The story is quite simple. It starts with a car crash. Leo, an 11 year old boy watches the aftermath of the police clearing up the mess. From one of the police cars he steals a policeman's hat. The next day he shows the hat to his friend Mike at school. The hat is stolen from them by an older boy who throws the it onto the school roof. Leo and Mike find their way onto the roof to recover the hat. On the roof Leo offers to give the hat to Mike if he will take part in a practical joke. Specifically Mike has to pretend to stab Leo in a staged fight outside of a football match. Leo acquires some fake blood from the school drama department to make the stabbing look real. However during the practical joke Mike accidentally stabs Leo for real or possibly Leo pulls the knife into himself on purpose. We never find out which is the truth. Leo is taken to hospital and Mike goes on the run. The rest of the film concerns the rather bizarre interaction between Leo and the police who come to question him and the even more bizarre situations that Mike gets himself into.
There is a great deal about this film that doesn't make much sense and it's hard to get inside the motivations of the characters. Exactly why Leo wants to stage his own fake stabbing isn't at all clear. Even the character of Mike asks him in the film why they are doing it to which Leo doesn't give much of an explanation. The way the police hang around the hospital for hours doesn't make much sense either. While on the run Mike runs into a rather nihilistic character called Ken who takes Mike to a night club. Later Ken steals a car and takes Mike joy riding. Ken is another character whose behaviour was very hard to understand. Exactly what his interest is in hanging around with an 11 year old boy on the run isn't exactly apparent. Why Ken almost commits suicide later by jumping off of the roof of a bus can only be described as baffling.
There was much in this film that seemed unnecessary and the whole film would have benefited from being considerably shorter. For example I wasn't at all sure why the whole scene in the Chinese restaurant was included. Again the motivation of the characters was also confusing. Ken takes Mike for a meal he doesn't have the money to pay for. He then walks out without eating any of it leaving Mike on his own. Mike manages to escape through the kitchens and Ken picks him up outside in the stolen car. The whole scene can again only be described as baffling.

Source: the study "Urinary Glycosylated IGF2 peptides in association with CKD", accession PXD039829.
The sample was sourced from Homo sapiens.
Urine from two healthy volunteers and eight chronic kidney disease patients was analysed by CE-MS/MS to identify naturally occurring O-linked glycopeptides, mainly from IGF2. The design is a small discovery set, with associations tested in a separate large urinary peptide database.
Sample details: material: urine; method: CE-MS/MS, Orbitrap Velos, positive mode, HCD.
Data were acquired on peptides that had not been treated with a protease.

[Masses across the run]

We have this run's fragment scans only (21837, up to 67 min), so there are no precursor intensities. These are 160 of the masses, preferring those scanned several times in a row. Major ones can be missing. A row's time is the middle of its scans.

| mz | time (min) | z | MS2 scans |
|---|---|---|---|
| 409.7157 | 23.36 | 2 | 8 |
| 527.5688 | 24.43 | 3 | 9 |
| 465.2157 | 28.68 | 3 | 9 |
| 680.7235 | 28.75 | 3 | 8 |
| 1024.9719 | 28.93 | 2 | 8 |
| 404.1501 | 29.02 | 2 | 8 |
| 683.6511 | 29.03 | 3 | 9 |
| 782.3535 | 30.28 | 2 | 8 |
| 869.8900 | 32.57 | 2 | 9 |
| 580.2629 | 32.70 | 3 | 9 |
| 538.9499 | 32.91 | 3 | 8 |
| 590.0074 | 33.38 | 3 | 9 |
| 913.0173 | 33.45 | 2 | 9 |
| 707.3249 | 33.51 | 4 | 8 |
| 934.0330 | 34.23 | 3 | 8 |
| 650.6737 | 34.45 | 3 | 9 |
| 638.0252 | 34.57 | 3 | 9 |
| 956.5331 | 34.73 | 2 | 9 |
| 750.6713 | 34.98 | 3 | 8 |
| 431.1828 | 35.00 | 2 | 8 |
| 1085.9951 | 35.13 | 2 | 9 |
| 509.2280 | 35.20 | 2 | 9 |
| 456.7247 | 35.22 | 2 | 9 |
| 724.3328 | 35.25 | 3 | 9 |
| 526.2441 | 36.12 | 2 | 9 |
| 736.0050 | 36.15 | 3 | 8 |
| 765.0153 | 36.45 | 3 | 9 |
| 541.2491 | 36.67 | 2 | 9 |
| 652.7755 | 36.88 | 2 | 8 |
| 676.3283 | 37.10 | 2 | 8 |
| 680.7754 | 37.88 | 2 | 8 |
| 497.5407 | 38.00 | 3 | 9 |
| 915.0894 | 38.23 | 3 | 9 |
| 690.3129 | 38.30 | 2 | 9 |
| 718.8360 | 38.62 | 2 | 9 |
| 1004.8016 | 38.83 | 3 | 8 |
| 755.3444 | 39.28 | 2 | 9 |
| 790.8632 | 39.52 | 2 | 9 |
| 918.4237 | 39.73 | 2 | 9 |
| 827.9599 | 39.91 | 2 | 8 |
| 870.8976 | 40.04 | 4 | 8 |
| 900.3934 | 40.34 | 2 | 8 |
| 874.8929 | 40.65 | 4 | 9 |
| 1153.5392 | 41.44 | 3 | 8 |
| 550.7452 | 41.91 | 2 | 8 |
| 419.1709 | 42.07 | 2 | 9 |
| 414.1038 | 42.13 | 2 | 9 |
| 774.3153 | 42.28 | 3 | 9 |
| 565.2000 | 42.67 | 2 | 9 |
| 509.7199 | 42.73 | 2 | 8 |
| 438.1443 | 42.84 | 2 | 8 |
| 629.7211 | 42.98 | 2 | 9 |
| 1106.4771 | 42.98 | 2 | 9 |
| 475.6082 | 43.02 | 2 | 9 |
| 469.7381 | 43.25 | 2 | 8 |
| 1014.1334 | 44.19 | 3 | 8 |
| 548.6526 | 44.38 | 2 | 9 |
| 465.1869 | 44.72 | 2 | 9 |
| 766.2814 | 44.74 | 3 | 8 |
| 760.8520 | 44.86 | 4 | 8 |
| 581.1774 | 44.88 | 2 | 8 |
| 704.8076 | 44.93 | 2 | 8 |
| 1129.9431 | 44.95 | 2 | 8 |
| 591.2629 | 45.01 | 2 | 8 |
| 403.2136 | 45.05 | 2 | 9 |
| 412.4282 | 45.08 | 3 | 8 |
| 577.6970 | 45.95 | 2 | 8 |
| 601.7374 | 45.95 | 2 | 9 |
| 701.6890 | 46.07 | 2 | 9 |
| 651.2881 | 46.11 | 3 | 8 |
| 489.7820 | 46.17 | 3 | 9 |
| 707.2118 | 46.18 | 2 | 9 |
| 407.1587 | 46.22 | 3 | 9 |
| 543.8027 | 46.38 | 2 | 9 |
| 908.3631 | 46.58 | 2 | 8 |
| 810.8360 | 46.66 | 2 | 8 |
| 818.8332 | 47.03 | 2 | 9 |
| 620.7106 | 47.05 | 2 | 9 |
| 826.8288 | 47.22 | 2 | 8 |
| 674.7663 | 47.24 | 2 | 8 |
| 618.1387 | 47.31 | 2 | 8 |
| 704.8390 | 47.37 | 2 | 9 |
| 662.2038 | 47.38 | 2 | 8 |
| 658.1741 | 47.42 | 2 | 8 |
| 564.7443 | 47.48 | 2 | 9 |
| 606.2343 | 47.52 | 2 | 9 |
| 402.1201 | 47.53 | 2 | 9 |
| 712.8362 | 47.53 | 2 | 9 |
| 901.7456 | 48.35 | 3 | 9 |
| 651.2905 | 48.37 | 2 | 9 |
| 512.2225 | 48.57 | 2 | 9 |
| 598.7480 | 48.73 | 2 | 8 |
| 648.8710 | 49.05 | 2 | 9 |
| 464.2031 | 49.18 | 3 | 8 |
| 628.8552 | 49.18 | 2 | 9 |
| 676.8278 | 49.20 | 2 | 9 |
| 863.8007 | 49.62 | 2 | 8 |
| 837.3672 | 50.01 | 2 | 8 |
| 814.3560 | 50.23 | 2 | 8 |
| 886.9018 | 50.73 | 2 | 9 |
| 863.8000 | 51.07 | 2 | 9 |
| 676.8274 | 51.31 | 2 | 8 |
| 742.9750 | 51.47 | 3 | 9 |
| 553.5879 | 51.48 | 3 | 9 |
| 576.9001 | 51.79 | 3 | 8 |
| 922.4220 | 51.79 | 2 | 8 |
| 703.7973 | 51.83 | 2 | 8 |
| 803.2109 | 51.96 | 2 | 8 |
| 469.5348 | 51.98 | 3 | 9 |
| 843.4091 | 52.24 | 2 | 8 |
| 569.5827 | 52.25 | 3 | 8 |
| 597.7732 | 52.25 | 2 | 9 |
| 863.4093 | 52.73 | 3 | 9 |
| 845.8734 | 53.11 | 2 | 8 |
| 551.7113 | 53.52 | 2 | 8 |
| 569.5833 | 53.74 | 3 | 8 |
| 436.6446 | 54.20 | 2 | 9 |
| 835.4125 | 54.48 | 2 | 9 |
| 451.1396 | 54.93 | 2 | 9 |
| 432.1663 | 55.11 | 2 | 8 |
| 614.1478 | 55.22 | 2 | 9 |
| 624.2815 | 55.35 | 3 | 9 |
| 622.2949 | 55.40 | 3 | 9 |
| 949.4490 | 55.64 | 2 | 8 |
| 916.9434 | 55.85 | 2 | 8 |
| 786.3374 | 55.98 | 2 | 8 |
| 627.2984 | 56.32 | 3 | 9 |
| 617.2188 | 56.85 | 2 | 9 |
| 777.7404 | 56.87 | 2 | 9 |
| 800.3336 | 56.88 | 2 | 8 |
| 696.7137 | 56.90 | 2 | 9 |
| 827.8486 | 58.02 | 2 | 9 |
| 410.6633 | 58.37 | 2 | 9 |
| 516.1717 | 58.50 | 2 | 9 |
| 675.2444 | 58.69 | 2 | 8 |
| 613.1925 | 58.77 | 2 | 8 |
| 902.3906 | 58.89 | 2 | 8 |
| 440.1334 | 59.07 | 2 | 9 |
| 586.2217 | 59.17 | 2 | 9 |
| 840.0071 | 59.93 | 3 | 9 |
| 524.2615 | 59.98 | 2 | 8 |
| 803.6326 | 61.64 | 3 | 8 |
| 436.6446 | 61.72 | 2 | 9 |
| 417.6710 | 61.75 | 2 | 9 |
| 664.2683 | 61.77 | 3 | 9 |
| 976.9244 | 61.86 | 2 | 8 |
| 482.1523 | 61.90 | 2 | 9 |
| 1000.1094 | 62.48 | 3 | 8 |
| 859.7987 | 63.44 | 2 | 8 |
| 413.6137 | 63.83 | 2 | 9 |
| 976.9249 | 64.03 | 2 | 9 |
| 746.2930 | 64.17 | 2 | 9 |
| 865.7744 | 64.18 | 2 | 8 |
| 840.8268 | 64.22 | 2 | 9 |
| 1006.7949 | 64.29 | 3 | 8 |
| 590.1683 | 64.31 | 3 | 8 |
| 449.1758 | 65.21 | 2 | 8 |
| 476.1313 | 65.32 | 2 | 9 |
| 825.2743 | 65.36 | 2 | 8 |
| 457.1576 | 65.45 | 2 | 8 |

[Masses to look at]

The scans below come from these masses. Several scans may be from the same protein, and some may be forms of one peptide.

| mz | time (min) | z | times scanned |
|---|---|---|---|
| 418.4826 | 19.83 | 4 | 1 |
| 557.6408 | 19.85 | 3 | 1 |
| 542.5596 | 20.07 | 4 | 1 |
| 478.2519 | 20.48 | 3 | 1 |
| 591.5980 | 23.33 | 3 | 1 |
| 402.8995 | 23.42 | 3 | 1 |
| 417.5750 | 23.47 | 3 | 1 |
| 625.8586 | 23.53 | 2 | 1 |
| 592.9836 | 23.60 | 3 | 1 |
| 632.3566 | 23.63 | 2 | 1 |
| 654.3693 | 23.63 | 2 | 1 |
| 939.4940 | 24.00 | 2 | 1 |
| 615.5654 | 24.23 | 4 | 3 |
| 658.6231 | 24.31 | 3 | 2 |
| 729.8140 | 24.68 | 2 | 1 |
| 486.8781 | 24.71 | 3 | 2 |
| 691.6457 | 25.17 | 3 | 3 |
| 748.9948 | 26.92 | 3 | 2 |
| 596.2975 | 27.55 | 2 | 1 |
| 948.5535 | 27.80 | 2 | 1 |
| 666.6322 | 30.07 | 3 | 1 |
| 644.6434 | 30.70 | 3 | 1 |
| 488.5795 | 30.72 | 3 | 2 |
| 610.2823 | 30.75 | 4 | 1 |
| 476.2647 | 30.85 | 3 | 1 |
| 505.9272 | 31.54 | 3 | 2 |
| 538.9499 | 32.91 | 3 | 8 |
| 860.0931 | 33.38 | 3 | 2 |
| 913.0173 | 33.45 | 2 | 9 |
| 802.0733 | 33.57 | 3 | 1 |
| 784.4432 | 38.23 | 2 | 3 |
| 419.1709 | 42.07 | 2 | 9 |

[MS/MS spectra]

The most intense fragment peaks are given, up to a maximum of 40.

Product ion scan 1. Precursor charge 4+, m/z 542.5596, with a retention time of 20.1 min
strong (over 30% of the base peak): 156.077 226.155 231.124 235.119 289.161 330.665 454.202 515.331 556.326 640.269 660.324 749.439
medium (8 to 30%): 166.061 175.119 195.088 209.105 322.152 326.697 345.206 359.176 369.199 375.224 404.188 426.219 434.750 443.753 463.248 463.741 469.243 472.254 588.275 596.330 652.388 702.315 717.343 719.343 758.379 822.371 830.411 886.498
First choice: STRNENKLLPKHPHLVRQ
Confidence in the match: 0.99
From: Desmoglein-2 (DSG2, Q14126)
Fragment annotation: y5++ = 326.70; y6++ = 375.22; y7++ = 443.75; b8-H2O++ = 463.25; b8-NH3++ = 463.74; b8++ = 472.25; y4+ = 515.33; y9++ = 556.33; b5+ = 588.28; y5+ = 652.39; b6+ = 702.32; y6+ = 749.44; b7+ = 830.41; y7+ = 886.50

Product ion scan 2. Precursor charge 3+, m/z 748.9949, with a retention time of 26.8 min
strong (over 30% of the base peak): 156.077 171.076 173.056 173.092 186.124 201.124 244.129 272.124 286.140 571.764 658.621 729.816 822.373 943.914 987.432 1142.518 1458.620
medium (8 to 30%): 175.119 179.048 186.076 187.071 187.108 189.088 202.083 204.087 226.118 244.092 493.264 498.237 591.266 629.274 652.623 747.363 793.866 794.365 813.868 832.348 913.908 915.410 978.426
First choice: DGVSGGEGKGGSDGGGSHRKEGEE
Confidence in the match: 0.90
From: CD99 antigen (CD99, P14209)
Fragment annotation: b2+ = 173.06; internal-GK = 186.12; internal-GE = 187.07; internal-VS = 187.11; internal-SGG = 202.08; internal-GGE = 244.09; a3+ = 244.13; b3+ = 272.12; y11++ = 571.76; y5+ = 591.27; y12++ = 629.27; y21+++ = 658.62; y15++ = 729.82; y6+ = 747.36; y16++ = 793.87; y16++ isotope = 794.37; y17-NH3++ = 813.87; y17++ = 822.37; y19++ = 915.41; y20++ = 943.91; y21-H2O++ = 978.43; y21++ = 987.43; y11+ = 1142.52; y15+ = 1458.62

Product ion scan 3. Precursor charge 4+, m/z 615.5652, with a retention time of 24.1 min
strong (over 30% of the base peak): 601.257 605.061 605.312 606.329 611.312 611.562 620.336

Having said all that there are some fantastic elements to this film. Visually some of it was very beautiful. The scene of the two boys on the school roof was exquisitely shot. The overall atmosphere of the film is odd and unnerving. It portrays a frightening after dark urban landscape in which a disaffected youth run wild. Of all the characters Leo in particular is unsettling. He is able to lie with total ease to anyone including the police and speaks with the articulacy of an adult. There are very few moments in the film where he shows any emotion at all and yet there is a sense that there is something quite disturbing going on under the surface. It seems initially that Leo has deeply betrayed Mike be telling the police a stack of lies and putting all the blame onto him. However at the end the two boys remain friends. Leo explains that he did it to give Mike what he wanted. We can only assume he thinks Mike wanted to feel dangerous and enjoyed being chased by the police. It's hard to interpret this film in any one simplistic way however.
A hugely important element of this film was the music score. It has to be said that it was fantastic and inspired. Much of it was of a very emotionally intense thriller/horror genre. However the truly inspired aspect was setting much of the film to spaghetti western music that wouldn't have sounded out of place in a Sergio Leone movie. It gave the film a very dramatic and exciting feel. There doesn't seem to be any obvious reason for using this music but it works perfectly.
The final scene of the two boys walking through the chaos they have caused in the hospital by setting off the fire alarm is quite breath taking. The ending shot is of both of them lighting up a cigarette and staring off detachedly into the distance completely unconcerned about any of the trouble they have caused. Leo had already explained to Mike that as 11 year old boys they would get away with it all.
Exactly what the message this film was trying to give isn't at all clear but I have to say for all it's faults it's a genuinely unique film. Bloody Kids reminds us that all the fears that we have about modern youth in Britain today are hardly new and although dated in style it is as relevant today as it was then.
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